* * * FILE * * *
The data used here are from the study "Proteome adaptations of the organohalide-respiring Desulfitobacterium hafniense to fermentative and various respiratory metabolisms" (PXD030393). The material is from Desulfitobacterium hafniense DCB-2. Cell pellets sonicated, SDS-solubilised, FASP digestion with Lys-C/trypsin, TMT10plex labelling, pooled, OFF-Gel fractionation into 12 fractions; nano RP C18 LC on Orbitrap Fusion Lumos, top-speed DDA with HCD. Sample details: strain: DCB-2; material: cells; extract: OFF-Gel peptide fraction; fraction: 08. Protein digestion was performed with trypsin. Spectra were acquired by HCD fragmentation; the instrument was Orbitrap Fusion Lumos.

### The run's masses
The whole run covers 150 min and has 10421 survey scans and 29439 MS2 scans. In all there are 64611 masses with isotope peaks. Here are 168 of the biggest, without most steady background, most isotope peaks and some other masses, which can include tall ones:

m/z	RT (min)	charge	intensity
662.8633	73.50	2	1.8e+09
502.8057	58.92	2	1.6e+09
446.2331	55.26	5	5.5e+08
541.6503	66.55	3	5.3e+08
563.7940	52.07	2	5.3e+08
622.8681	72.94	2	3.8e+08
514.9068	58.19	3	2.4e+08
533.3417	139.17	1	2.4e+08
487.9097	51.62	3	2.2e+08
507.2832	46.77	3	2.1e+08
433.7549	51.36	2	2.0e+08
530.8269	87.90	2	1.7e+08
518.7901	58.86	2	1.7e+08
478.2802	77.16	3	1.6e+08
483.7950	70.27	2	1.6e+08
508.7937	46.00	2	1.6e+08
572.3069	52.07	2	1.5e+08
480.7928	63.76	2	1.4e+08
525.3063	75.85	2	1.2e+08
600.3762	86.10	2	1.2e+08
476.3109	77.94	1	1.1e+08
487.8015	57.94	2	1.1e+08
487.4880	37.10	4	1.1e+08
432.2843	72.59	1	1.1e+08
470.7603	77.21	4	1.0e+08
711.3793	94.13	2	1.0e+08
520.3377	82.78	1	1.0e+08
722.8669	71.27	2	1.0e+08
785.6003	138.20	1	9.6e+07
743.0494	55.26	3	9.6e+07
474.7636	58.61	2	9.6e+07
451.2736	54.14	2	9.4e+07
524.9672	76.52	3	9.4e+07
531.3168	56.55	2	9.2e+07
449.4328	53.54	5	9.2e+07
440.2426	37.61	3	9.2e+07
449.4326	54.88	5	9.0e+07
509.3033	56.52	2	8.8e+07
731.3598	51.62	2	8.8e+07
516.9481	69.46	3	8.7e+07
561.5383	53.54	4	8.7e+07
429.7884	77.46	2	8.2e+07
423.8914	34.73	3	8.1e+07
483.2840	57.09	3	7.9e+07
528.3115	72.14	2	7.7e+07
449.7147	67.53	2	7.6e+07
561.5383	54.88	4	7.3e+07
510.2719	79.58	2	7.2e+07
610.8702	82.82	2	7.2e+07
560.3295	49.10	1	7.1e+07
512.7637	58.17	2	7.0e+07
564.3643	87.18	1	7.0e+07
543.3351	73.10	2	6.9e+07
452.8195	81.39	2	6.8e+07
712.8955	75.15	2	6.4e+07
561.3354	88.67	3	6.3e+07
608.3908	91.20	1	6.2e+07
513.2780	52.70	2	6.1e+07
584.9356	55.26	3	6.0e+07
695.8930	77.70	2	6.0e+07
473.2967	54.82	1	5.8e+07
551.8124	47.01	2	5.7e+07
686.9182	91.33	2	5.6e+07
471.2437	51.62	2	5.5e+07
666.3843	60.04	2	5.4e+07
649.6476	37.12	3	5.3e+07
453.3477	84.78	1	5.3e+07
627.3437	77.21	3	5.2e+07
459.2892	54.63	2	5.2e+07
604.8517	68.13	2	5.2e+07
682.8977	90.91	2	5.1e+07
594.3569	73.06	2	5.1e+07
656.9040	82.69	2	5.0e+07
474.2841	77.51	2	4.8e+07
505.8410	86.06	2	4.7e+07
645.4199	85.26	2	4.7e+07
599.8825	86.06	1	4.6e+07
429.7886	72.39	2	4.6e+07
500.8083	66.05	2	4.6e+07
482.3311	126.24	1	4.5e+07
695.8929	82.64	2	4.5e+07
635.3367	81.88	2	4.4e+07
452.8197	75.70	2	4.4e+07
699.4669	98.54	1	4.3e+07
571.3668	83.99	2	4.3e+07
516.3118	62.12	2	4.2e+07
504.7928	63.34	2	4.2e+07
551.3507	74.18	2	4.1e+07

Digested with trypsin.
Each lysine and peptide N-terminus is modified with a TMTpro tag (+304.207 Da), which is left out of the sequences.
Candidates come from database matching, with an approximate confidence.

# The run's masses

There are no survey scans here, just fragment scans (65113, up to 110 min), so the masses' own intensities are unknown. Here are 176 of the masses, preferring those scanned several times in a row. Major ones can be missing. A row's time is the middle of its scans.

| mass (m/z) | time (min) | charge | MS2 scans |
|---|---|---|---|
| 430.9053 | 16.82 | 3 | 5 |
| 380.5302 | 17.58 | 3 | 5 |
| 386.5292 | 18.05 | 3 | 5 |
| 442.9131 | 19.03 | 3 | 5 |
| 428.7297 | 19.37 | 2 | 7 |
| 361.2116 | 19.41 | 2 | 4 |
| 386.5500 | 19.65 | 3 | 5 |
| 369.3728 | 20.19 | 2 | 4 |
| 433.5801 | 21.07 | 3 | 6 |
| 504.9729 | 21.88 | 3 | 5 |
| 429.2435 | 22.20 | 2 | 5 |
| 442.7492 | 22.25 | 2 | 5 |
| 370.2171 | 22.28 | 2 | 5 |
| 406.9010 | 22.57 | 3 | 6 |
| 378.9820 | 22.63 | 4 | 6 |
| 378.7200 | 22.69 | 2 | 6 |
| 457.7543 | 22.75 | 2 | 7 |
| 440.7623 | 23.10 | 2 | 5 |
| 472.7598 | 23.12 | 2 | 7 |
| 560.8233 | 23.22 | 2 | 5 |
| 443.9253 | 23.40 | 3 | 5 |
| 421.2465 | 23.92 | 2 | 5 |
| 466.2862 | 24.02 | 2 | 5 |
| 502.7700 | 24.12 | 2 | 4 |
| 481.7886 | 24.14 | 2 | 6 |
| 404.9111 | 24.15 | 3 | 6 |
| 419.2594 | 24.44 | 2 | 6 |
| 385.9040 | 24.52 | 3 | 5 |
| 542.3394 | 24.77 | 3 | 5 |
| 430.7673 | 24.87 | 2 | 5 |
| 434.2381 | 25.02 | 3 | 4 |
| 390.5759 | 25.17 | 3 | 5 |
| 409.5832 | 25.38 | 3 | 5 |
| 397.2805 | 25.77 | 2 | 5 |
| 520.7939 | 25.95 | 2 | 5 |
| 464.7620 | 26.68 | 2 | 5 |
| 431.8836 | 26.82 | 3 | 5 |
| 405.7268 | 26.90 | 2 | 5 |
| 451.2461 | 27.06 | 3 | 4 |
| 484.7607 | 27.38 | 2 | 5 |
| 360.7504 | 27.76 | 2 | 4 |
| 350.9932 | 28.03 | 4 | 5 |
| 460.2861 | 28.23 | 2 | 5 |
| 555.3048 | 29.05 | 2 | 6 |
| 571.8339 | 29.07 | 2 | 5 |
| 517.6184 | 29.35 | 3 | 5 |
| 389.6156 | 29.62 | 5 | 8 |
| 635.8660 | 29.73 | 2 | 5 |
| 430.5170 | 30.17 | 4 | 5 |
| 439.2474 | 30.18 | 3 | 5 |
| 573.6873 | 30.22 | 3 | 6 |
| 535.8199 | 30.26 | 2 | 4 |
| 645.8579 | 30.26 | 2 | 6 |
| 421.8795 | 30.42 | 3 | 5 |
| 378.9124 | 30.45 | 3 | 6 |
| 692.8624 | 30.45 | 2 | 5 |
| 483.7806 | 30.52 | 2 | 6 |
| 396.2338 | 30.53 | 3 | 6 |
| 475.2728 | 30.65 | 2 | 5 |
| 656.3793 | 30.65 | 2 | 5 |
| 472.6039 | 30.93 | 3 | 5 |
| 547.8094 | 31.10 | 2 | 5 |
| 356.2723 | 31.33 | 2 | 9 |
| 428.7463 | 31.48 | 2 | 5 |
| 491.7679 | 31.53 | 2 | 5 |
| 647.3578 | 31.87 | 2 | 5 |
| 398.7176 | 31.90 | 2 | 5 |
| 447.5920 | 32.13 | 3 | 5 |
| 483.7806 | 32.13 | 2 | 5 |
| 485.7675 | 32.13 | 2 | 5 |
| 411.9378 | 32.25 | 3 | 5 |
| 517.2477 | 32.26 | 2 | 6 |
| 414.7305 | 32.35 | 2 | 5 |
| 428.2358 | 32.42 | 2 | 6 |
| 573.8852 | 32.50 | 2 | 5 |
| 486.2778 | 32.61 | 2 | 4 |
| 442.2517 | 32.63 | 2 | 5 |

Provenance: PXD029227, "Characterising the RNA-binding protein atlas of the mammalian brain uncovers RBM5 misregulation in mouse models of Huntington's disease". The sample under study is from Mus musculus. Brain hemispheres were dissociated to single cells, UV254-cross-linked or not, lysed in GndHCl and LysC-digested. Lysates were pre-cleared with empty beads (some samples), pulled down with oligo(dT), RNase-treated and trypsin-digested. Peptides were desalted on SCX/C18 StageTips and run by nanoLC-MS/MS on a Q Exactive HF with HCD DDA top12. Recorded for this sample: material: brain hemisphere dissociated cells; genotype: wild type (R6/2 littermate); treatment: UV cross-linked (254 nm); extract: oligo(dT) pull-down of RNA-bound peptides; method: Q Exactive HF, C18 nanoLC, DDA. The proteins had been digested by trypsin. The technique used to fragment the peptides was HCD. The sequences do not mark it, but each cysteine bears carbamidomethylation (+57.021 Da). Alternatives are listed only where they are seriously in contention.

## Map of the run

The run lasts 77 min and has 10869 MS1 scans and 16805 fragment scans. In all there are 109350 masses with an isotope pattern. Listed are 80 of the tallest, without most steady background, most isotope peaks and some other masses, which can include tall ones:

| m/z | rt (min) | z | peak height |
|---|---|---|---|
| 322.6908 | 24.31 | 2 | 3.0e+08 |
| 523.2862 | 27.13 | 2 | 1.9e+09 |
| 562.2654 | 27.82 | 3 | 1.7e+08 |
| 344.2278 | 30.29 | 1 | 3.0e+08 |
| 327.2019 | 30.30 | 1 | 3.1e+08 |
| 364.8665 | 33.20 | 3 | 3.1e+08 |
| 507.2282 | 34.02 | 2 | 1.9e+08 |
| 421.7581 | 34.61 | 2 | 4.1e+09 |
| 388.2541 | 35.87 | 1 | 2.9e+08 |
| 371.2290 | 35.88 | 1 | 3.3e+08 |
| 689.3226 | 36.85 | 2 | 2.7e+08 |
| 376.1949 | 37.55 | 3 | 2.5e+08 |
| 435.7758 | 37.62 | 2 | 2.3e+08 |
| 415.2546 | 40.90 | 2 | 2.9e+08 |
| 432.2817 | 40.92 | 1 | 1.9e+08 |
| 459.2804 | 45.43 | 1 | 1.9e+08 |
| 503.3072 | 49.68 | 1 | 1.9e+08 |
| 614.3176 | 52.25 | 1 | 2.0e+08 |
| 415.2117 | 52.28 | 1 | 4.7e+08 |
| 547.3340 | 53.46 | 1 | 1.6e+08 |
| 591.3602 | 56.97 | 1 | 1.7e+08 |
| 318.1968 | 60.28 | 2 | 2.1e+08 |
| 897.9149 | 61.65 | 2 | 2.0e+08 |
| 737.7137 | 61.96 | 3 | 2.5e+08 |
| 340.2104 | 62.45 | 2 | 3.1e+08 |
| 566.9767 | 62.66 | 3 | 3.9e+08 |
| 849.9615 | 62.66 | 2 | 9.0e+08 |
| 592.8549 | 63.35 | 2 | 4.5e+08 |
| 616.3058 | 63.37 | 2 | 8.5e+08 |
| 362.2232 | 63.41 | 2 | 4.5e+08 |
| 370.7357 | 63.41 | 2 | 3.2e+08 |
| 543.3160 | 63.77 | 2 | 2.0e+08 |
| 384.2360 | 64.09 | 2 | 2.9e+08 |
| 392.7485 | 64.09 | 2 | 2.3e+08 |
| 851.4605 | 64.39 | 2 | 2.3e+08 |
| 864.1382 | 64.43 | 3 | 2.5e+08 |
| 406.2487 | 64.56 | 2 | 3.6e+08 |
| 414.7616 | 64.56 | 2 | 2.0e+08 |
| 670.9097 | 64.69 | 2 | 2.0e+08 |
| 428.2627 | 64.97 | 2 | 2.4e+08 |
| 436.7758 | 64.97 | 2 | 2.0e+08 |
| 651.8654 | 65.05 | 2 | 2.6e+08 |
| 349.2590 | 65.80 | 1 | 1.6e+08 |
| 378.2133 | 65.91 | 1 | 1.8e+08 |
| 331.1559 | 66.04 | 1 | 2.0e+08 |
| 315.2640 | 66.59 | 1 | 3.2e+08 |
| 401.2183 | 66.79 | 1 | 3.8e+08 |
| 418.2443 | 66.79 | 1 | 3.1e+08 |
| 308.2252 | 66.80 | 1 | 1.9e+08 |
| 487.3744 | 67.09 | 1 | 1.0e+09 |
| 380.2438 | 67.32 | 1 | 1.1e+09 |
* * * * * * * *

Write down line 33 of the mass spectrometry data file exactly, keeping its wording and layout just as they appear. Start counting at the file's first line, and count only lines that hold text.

785.6003	138.20	1	9.6e+07